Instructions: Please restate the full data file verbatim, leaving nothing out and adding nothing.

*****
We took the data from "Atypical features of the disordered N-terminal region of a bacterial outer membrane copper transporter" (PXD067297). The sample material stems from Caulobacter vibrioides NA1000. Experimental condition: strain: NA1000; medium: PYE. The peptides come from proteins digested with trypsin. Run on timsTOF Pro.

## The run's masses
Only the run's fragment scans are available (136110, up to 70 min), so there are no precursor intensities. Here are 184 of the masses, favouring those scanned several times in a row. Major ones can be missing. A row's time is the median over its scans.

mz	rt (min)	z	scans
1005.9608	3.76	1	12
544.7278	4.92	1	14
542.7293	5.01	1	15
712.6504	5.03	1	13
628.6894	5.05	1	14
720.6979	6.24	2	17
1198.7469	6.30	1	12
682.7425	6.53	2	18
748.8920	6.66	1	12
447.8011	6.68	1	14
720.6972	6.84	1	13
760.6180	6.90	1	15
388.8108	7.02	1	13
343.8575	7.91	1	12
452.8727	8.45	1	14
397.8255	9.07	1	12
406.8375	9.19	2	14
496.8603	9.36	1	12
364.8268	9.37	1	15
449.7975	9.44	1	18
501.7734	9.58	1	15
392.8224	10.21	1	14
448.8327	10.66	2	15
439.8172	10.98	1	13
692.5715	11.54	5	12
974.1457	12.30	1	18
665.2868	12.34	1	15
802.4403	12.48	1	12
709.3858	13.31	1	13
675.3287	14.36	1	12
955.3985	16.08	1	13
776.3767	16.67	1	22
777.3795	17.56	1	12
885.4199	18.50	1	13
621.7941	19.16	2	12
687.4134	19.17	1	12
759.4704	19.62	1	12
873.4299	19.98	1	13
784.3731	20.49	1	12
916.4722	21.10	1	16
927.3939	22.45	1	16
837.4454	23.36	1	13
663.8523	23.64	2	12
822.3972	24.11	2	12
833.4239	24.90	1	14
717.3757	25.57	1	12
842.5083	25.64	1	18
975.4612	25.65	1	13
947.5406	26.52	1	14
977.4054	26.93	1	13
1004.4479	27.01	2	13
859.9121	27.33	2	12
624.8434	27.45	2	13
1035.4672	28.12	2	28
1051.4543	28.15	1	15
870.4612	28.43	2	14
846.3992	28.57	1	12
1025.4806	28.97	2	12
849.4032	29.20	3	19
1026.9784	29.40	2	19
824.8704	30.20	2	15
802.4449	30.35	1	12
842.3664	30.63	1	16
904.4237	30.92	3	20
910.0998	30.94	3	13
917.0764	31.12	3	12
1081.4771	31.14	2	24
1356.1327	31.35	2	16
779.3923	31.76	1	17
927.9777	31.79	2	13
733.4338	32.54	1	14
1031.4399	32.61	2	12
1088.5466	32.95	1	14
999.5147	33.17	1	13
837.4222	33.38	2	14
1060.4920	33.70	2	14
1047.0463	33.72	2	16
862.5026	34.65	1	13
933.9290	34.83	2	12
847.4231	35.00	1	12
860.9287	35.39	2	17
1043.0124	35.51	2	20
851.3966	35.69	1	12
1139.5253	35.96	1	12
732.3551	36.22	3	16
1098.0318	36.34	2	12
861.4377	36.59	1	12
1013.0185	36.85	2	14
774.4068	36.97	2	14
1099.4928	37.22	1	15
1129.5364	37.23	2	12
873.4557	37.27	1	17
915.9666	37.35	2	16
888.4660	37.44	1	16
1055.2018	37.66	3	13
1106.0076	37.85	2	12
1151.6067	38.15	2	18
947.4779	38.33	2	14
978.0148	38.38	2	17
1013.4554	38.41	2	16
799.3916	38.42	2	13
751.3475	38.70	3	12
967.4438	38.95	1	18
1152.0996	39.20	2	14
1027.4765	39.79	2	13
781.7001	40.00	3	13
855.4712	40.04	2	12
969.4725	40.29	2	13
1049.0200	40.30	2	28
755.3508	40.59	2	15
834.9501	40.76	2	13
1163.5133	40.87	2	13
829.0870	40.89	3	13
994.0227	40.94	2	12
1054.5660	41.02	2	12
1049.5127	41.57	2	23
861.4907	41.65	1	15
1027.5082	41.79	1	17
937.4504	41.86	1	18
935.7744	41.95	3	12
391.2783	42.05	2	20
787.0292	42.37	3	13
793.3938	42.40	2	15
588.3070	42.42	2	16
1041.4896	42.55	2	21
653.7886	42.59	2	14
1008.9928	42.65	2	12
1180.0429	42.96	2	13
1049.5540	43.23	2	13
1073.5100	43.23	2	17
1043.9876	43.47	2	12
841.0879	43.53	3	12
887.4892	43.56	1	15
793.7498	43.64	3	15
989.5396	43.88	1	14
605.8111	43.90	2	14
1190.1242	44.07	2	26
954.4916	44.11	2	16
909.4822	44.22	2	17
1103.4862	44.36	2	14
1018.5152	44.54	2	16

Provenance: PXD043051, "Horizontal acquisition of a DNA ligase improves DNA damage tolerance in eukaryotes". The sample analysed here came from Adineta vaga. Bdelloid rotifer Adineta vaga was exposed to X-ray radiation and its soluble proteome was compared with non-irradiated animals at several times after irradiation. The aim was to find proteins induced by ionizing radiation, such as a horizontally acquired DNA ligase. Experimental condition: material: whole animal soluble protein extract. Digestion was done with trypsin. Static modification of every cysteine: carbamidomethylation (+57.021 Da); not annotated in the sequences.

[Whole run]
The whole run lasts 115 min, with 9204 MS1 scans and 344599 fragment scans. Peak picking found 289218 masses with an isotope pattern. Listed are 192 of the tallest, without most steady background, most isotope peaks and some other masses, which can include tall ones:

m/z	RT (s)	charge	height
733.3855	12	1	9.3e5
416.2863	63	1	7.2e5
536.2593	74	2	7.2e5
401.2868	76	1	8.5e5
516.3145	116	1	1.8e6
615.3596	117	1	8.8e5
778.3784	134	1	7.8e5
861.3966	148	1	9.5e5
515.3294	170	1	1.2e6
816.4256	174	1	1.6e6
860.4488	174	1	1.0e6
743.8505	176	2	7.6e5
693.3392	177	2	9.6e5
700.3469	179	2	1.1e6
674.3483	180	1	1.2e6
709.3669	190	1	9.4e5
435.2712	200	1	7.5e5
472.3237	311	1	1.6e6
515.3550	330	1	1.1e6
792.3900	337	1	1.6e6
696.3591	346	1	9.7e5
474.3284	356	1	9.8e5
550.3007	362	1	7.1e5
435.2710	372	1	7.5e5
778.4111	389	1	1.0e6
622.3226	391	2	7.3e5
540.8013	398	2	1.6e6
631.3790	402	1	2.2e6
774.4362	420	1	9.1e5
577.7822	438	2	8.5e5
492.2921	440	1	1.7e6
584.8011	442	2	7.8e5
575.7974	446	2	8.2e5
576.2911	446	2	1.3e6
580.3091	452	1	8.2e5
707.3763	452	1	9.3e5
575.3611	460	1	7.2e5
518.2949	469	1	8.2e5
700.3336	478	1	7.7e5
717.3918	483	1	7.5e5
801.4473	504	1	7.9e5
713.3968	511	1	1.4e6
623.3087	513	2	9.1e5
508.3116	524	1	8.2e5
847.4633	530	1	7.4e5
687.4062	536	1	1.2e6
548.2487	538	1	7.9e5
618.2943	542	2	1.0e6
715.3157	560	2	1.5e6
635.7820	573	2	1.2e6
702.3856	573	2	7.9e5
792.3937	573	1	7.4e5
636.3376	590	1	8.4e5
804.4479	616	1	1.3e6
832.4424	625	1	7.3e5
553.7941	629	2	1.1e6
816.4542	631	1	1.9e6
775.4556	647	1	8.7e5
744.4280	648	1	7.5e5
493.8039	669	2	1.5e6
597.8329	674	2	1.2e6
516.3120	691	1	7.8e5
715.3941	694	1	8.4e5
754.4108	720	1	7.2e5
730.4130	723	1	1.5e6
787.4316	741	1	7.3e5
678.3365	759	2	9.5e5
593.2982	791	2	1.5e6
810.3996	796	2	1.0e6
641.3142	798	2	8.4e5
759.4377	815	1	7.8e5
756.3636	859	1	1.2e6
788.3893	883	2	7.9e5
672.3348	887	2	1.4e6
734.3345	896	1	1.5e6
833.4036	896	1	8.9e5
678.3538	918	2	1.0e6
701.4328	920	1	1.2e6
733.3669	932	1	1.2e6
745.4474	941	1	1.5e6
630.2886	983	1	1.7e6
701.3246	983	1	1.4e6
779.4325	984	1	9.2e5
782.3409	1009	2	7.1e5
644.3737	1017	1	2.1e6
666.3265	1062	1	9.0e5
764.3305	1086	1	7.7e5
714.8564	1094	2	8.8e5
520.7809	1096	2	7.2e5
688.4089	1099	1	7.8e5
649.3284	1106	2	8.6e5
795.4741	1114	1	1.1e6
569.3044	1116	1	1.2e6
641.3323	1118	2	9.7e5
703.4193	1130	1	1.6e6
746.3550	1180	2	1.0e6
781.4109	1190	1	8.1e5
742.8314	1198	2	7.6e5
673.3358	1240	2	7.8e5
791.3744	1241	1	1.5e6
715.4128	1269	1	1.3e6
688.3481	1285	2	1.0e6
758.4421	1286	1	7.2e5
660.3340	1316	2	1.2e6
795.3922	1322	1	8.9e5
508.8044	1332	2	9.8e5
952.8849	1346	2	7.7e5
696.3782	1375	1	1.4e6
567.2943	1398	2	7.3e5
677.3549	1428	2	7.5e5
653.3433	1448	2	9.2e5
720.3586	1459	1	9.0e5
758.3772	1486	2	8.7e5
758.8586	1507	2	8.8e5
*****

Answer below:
We took the data from "Atypical features of the disordered N-terminal region of a bacterial outer membrane copper transporter" (PXD067297). The sample material stems from Caulobacter vibrioides NA1000. Experimental condition: strain: NA1000; medium: PYE. The peptides come from proteins digested with trypsin. Run on timsTOF Pro.

## The run's masses
Only the run's fragment scans are available (136110, up to 70 min), so there are no precursor intensities. Here are 184 of the masses, favouring those scanned several times in a row. Major ones can be missing. A row's time is the median over its scans.

mz	rt (min)	z	scans
1005.9608	3.76	1	12
544.7278	4.92	1	14
542.7293	5.01	1	15
712.6504	5.03	1	13
628.6894	5.05	1	14
720.6979	6.24	2	17
1198.7469	6.30	1	12
682.7425	6.53	2	18
748.8920	6.66	1	12
447.8011	6.68	1	14
720.6972	6.84	1	13
760.6180	6.90	1	15
388.8108	7.02	1	13
343.8575	7.91	1	12
452.8727	8.45	1	14
397.8255	9.07	1	12
406.8375	9.19	2	14
496.8603	9.36	1	12
364.8268	9.37	1	15
449.7975	9.44	1	18
501.7734	9.58	1	15
392.8224	10.21	1	14
448.8327	10.66	2	15
439.8172	10.98	1	13
692.5715	11.54	5	12
974.1457	12.30	1	18
665.2868	12.34	1	15
802.4403	12.48	1	12
709.3858	13.31	1	13
675.3287	14.36	1	12
955.3985	16.08	1	13
776.3767	16.67	1	22
777.3795	17.56	1	12
885.4199	18.50	1	13
621.7941	19.16	2	12
687.4134	19.17	1	12
759.4704	19.62	1	12
873.4299	19.98	1	13
784.3731	20.49	1	12
916.4722	21.10	1	16
927.3939	22.45	1	16
837.4454	23.36	1	13
663.8523	23.64	2	12
822.3972	24.11	2	12
833.4239	24.90	1	14
717.3757	25.57	1	12
842.5083	25.64	1	18
975.4612	25.65	1	13
947.5406	26.52	1	14
977.4054	26.93	1	13
1004.4479	27.01	2	13
859.9121	27.33	2	12
624.8434	27.45	2	13
1035.4672	28.12	2	28
1051.4543	28.15	1	15
870.4612	28.43	2	14
846.3992	28.57	1	12
1025.4806	28.97	2	12
849.4032	29.20	3	19
1026.9784	29.40	2	19
824.8704	30.20	2	15
802.4449	30.35	1	12
842.3664	30.63	1	16
904.4237	30.92	3	20
910.0998	30.94	3	13
917.0764	31.12	3	12
1081.4771	31.14	2	24
1356.1327	31.35	2	16
779.3923	31.76	1	17
927.9777	31.79	2	13
733.4338	32.54	1	14
1031.4399	32.61	2	12
1088.5466	32.95	1	14
999.5147	33.17	1	13
837.4222	33.38	2	14
1060.4920	33.70	2	14
1047.0463	33.72	2	16
862.5026	34.65	1	13
933.9290	34.83	2	12
847.4231	35.00	1	12
860.9287	35.39	2	17
1043.0124	35.51	2	20
851.3966	35.69	1	12
1139.5253	35.96	1	12
732.3551	36.22	3	16
1098.0318	36.34	2	12
861.4377	36.59	1	12
1013.0185	36.85	2	14
774.4068	36.97	2	14
1099.4928	37.22	1	15
1129.5364	37.23	2	12
873.4557	37.27	1	17
915.9666	37.35	2	16
888.4660	37.44	1	16
1055.2018	37.66	3	13
1106.0076	37.85	2	12
1151.6067	38.15	2	18
947.4779	38.33	2	14
978.0148	38.38	2	17
1013.4554	38.41	2	16
799.3916	38.42	2	13
751.3475	38.70	3	12
967.4438	38.95	1	18
1152.0996	39.20	2	14
1027.4765	39.79	2	13
781.7001	40.00	3	13
855.4712	40.04	2	12
969.4725	40.29	2	13
1049.0200	40.30	2	28
755.3508	40.59	2	15
834.9501	40.76	2	13
1163.5133	40.87	2	13
829.0870	40.89	3	13
994.0227	40.94	2	12
1054.5660	41.02	2	12
1049.5127	41.57	2	23
861.4907	41.65	1	15
1027.5082	41.79	1	17
937.4504	41.86	1	18
935.7744	41.95	3	12
391.2783	42.05	2	20
787.0292	42.37	3	13
793.3938	42.40	2	15
588.3070	42.42	2	16
1041.4896	42.55	2	21
653.7886	42.59	2	14
1008.9928	42.65	2	12
1180.0429	42.96	2	13
1049.5540	43.23	2	13
1073.5100	43.23	2	17
1043.9876	43.47	2	12
841.0879	43.53	3	12
887.4892	43.56	1	15
793.7498	43.64	3	15
989.5396	43.88	1	14
605.8111	43.90	2	14
1190.1242	44.07	2	26
954.4916	44.11	2	16
909.4822	44.22	2	17
1103.4862	44.36	2	14
1018.5152	44.54	2	16

Provenance: PXD043051, "Horizontal acquisition of a DNA ligase improves DNA damage tolerance in eukaryotes". The sample analysed here came from Adineta vaga. Bdelloid rotifer Adineta vaga was exposed to X-ray radiation and its soluble proteome was compared with non-irradiated animals at several times after irradiation. The aim was to find proteins induced by ionizing radiation, such as a horizontally acquired DNA ligase. Experimental condition: material: whole animal soluble protein extract. Digestion was done with trypsin. Static modification of every cysteine: carbamidomethylation (+57.021 Da); not annotated in the sequences.

[Whole run]
The whole run lasts 115 min, with 9204 MS1 scans and 344599 fragment scans. Peak picking found 289218 masses with an isotope pattern. Listed are 192 of the tallest, without most steady background, most isotope peaks and some other masses, which can include tall ones:

m/z	RT (s)	charge	height
733.3855	12	1	9.3e5
416.2863	63	1	7.2e5
536.2593	74	2	7.2e5
401.2868	76	1	8.5e5
516.3145	116	1	1.8e6
615.3596	117	1	8.8e5
778.3784	134	1	7.8e5
861.3966	148	1	9.5e5
515.3294	170	1	1.2e6
816.4256	174	1	1.6e6
860.4488	174	1	1.0e6
743.8505	176	2	7.6e5
693.3392	177	2	9.6e5
700.3469	179	2	1.1e6
674.3483	180	1	1.2e6
709.3669	190	1	9.4e5
435.2712	200	1	7.5e5
472.3237	311	1	1.6e6
515.3550	330	1	1.1e6
792.3900	337	1	1.6e6
696.3591	346	1	9.7e5
474.3284	356	1	9.8e5
550.3007	362	1	7.1e5
435.2710	372	1	7.5e5
778.4111	389	1	1.0e6
622.3226	391	2	7.3e5
540.8013	398	2	1.6e6
631.3790	402	1	2.2e6
774.4362	420	1	9.1e5
577.7822	438	2	8.5e5
492.2921	440	1	1.7e6
584.8011	442	2	7.8e5
575.7974	446	2	8.2e5
576.2911	446	2	1.3e6
580.3091	452	1	8.2e5
707.3763	452	1	9.3e5
575.3611	460	1	7.2e5
518.2949	469	1	8.2e5
700.3336	478	1	7.7e5
717.3918	483	1	7.5e5
801.4473	504	1	7.9e5
713.3968	511	1	1.4e6
623.3087	513	2	9.1e5
508.3116	524	1	8.2e5
847.4633	530	1	7.4e5
687.4062	536	1	1.2e6
548.2487	538	1	7.9e5
618.2943	542	2	1.0e6
715.3157	560	2	1.5e6
635.7820	573	2	1.2e6
702.3856	573	2	7.9e5
792.3937	573	1	7.4e5
636.3376	590	1	8.4e5
804.4479	616	1	1.3e6
832.4424	625	1	7.3e5
553.7941	629	2	1.1e6
816.4542	631	1	1.9e6
775.4556	647	1	8.7e5
744.4280	648	1	7.5e5
493.8039	669	2	1.5e6
597.8329	674	2	1.2e6
516.3120	691	1	7.8e5
715.3941	694	1	8.4e5
754.4108	720	1	7.2e5
730.4130	723	1	1.5e6
787.4316	741	1	7.3e5
678.3365	759	2	9.5e5
593.2982	791	2	1.5e6
810.3996	796	2	1.0e6
641.3142	798	2	8.4e5
759.4377	815	1	7.8e5
756.3636	859	1	1.2e6
788.3893	883	2	7.9e5
672.3348	887	2	1.4e6
734.3345	896	1	1.5e6
833.4036	896	1	8.9e5
678.3538	918	2	1.0e6
701.4328	920	1	1.2e6
733.3669	932	1	1.2e6
745.4474	941	1	1.5e6
630.2886	983	1	1.7e6
701.3246	983	1	1.4e6
779.4325	984	1	9.2e5
782.3409	1009	2	7.1e5
644.3737	1017	1	2.1e6
666.3265	1062	1	9.0e5
764.3305	1086	1	7.7e5
714.8564	1094	2	8.8e5
520.7809	1096	2	7.2e5
688.4089	1099	1	7.8e5
649.3284	1106	2	8.6e5
795.4741	1114	1	1.1e6
569.3044	1116	1	1.2e6
641.3323	1118	2	9.7e5
703.4193	1130	1	1.6e6
746.3550	1180	2	1.0e6
781.4109	1190	1	8.1e5
742.8314	1198	2	7.6e5
673.3358	1240	2	7.8e5
791.3744	1241	1	1.5e6
715.4128	1269	1	1.3e6
688.3481	1285	2	1.0e6
758.4421	1286	1	7.2e5
660.3340	1316	2	1.2e6
795.3922	1322	1	8.9e5
508.8044	1332	2	9.8e5
952.8849	1346	2	7.7e5
696.3782	1375	1	1.4e6
567.2943	1398	2	7.3e5
677.3549	1428	2	7.5e5
653.3433	1448	2	9.2e5
720.3586	1459	1	9.0e5
758.3772	1486	2	8.7e5
758.8586	1507	2	8.8e5